First-Generation Professionals: Another Dimension of Diversity

A new employee organization at State spotlights the challenges commonly faced by first-generation college students, graduates, and professionals.


FirstGen Isaiah Roland (center) protects Queen Máxima of the Netherlands (right) as the Diplomatic Security Service special agent in charge during her U.S. visit to San Francisco and Austin in September 2022. He is currently serving as regional security officer, U.S. Embassy Kingston.
Courtesy of Scott Winton

Did you know that in 2021 more than half of all children under 18 in the United States lived in households where no parent had a college degree? More than half of today’s college students are “First-Gens.” Yet only about a quarter of them go on to complete their college degree. The social and financial barriers they contend with in college often continue to burden them even after graduating and entering the workforce.

Founded in November 2022, FirstGens @   State is a new employee organization that heightens public and workforce awareness of the challenges commonly faced by first-generation college students, graduates, and professionals (FirstGens), as well as employees from socioeconomically disadvantaged backgrounds.

United by a shared experience, FirstGens @   State is a diverse community that envisions a world in which the insight and socioeconomic understanding of FirstGens strengthen the U.S. government’s ability to advance our national interests. Their experiences help inform diplomacy, aiding the State Department to better understand and communicate with socioeconomically disadvantaged communities abroad, providing unique expertise on domestic socioeconomic challenges, and broadening the department’s representation of our country.

We are creating an environment in which employees can tell their stories, find mentors, and offer support to fellow FirstGens @   State members, thus fostering a sense of belonging and shared purpose. After one year, more than 400 members call FirstGens @   State home.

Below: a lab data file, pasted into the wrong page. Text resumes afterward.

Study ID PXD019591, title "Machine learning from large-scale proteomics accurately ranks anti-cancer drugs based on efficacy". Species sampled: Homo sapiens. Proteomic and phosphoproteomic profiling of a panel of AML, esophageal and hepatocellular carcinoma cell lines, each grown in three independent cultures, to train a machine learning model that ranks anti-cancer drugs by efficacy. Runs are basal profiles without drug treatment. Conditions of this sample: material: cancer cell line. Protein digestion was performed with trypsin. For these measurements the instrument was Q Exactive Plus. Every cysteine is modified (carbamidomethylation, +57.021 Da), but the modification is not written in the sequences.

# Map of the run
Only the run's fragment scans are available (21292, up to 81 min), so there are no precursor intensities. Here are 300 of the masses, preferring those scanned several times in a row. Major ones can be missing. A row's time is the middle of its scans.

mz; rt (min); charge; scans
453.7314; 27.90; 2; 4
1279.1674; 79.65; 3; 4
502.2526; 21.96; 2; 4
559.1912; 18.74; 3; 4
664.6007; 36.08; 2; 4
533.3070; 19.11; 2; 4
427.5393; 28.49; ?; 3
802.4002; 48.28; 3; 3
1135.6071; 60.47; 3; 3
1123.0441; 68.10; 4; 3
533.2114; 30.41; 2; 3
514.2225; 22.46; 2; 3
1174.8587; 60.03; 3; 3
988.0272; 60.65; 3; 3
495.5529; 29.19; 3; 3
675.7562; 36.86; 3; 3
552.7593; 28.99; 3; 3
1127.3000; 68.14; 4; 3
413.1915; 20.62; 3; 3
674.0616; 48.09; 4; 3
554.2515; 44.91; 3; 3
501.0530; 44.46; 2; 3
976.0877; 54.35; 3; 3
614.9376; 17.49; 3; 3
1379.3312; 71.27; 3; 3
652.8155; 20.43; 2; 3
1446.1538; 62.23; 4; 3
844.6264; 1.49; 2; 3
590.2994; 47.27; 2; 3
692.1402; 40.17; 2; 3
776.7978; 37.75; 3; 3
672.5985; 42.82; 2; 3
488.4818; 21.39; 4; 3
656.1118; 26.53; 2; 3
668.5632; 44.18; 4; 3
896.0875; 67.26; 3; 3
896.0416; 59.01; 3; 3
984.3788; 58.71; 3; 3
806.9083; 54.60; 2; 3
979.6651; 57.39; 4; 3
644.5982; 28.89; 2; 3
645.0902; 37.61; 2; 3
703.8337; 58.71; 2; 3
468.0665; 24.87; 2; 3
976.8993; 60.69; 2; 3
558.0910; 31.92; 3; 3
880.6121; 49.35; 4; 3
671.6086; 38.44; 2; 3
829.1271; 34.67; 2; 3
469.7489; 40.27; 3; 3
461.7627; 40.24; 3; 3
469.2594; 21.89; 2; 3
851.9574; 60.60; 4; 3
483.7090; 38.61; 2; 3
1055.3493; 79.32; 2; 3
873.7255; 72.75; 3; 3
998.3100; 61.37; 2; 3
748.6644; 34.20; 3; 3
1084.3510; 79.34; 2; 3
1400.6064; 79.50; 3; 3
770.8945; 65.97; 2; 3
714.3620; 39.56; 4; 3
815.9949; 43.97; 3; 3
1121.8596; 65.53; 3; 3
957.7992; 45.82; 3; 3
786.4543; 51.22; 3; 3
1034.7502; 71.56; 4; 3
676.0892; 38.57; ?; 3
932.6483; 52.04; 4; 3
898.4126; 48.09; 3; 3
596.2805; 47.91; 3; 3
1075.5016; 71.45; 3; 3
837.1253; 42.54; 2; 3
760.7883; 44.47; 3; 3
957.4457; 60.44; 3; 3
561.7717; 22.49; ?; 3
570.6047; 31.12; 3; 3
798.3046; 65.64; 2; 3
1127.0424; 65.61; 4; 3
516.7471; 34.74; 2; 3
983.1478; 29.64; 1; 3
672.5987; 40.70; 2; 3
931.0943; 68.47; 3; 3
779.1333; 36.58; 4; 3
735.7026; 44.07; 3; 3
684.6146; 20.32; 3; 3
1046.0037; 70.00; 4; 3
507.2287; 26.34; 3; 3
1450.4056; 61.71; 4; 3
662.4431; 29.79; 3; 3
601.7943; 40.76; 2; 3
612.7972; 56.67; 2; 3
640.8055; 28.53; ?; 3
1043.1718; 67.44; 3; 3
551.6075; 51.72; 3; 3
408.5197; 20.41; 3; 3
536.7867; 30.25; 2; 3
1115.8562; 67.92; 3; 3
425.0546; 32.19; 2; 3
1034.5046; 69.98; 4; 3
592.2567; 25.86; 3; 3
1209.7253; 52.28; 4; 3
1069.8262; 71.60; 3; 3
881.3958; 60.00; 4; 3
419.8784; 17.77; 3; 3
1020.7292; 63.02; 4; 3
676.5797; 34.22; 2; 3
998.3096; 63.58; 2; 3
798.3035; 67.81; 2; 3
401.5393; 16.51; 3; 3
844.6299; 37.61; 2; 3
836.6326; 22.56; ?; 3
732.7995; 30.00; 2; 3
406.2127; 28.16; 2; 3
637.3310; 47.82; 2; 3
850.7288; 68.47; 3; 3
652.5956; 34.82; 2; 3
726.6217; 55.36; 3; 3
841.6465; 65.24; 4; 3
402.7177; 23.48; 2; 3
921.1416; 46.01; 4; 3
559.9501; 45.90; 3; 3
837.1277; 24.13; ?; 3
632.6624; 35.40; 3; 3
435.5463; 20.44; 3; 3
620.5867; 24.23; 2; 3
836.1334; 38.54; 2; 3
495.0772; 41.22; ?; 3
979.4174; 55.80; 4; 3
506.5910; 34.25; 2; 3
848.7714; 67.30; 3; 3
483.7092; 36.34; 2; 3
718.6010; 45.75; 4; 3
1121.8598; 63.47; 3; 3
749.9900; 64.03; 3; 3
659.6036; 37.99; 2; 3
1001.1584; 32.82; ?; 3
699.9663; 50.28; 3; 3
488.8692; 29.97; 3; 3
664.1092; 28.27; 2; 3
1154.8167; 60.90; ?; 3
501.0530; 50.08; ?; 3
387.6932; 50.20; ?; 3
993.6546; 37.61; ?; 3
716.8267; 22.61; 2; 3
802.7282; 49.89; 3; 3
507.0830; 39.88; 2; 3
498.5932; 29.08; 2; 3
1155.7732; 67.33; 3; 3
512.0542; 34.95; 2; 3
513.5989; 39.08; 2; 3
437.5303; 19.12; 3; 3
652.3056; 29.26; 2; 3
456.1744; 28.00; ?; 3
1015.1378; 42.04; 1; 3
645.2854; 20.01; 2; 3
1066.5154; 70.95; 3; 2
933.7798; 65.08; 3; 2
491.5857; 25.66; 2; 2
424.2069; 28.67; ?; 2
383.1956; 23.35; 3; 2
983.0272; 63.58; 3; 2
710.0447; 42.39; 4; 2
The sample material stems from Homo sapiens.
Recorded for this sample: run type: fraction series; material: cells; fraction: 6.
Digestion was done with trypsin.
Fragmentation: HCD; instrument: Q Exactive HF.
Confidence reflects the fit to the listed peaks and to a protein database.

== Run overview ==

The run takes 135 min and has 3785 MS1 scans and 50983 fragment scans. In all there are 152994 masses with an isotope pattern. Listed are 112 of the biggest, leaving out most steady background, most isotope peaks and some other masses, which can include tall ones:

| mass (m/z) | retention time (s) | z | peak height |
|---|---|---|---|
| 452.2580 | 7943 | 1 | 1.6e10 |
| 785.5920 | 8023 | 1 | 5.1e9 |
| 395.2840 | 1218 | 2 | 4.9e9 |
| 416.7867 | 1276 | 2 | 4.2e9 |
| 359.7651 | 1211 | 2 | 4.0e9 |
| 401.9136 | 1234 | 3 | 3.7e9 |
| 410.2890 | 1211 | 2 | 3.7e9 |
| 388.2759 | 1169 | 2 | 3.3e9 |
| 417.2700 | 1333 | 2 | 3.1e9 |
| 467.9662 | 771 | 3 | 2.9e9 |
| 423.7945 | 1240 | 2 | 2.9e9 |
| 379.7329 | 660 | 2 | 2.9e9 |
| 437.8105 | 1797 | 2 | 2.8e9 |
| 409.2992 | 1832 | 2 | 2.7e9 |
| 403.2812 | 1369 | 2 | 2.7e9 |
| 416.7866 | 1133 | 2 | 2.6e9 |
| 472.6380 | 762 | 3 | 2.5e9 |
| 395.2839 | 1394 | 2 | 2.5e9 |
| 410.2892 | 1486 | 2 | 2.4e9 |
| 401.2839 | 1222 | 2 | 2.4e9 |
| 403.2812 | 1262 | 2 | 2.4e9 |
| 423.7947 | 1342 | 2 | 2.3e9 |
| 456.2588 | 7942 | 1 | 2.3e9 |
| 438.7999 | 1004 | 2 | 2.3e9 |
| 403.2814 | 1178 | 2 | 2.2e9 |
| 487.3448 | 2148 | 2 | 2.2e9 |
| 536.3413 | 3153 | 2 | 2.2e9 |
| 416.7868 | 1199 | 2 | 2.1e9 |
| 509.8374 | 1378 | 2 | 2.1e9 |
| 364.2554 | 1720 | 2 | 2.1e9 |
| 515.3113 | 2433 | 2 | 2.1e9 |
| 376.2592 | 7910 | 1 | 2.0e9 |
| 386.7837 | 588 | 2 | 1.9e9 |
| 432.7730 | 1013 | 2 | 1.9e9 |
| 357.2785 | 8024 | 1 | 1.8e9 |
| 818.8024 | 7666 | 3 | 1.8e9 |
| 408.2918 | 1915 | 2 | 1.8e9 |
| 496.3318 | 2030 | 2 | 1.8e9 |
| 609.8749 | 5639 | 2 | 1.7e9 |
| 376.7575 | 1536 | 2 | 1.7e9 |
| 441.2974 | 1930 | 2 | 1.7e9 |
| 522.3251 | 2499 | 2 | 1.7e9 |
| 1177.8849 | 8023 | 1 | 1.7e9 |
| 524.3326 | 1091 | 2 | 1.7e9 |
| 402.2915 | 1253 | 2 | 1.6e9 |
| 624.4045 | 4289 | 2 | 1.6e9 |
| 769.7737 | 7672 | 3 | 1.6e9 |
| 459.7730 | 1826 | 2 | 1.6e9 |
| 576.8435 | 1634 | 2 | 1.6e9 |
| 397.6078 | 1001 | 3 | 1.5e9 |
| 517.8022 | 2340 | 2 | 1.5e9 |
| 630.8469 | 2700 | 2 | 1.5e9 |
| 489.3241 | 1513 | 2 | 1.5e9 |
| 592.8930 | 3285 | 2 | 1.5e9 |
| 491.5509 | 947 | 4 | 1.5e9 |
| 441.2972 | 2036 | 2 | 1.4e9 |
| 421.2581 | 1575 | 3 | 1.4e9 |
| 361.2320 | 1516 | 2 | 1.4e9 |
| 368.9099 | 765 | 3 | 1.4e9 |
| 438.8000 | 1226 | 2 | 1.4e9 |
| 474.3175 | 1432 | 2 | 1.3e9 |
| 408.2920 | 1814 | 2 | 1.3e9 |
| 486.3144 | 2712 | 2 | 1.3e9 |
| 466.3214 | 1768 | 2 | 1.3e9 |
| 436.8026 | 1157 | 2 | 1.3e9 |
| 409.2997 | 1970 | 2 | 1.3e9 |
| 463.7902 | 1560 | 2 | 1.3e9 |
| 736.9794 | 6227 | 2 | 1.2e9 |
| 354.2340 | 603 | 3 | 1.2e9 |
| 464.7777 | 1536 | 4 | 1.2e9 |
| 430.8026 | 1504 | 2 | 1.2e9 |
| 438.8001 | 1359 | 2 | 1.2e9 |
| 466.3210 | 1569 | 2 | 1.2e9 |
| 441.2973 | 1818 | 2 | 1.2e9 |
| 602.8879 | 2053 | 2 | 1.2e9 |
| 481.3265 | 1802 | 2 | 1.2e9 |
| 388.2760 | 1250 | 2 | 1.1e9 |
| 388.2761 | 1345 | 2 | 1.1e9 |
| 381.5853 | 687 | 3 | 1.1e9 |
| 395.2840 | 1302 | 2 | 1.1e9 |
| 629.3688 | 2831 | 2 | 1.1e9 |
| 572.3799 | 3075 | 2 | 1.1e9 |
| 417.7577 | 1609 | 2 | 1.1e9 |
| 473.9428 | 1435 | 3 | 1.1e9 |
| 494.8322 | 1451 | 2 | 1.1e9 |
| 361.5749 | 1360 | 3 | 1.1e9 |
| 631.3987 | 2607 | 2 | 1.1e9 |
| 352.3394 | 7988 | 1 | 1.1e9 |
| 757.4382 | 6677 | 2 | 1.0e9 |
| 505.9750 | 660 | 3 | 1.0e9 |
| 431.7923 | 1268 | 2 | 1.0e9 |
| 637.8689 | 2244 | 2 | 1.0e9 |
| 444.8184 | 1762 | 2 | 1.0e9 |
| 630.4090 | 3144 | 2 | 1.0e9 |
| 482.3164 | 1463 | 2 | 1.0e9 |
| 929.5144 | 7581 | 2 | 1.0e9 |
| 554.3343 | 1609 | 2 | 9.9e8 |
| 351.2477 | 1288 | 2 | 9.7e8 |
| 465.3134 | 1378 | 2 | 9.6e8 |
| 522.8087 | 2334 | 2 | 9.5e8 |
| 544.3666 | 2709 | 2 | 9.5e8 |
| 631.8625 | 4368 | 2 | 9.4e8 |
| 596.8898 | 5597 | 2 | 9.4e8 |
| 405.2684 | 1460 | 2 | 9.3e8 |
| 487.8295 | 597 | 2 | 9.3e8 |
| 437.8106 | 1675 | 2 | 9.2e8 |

First-Generation Challenges

The Higher Education Act of 1965 defines a first-generation college student as “an individual ... whose parent(s) did not complete a baccalaureate degree.” FirstGens @   State has expanded this definition to include first- and second-generation immigrants who were first in their family to have a U.S. college experience.

Lack of income compounded with financial uncertainty contribute to a long list of obstacles that frequently confront first-generation students. This type of pressure can become insurmountable and often affects the student’s academic performance, and for first-generation professionals, these challenges may remain throughout their career.

The State Department now actively recruits FirstGens and community college students through targeted outreach with educational institutions.

The invisible barriers faced by FirstGens can include not just financial concerns but also social stigma, classism, discrimination, lack of expertise and advice on navigating an academic system and profession, absence of a professional network, and psychological challenges like shame, family guilt, and anxiety. Moreover, as first-generation professionals enjoy the benefits of upward social mobility, they are learning to live in a new environment that is dissociated from their home. As a result, they may feel a lack of belonging to both their professional environment and their family and friends of origin, creating greater feelings of isolation.

A study by Dick Startz, professor of economics at the University of California–Santa Barbara, found that first-generation students are more likely to come from lower-income families (with an average income of $58,000) than continuing-generation students (i.e., those with at least one college-educated parent or guardian and a family income averaging $120,000). First-generation students often work 20 hours or more a week to finance their education, which can come at the expense of classwork, studying, and extracurricular activities that strengthen a job résumé.

These financial concerns remain a psychological impediment for first-generation professionals, who generally avoid jobs where financial security is not guaranteed, including federal employment. A government shutdown with furloughs represents the pinnacle of anxiety for many first-generation federal workers. Moreover, first-generation Foreign Service officers and specialists often feel compelled to choose maximum compensation through hardship and danger assignments overseas to achieve financial stability, forgoing professional opportunities in Washington, D.C.

FirstGens @   State VP for Membership and FirstGen Flory “Yazmin” Ore receives an award from Ambassador Jeffry L. Flake at U.S. Embassy Ankara during a rotation as his staff assistant in 2023.
Courtesy of Scott Winton

Social Barriers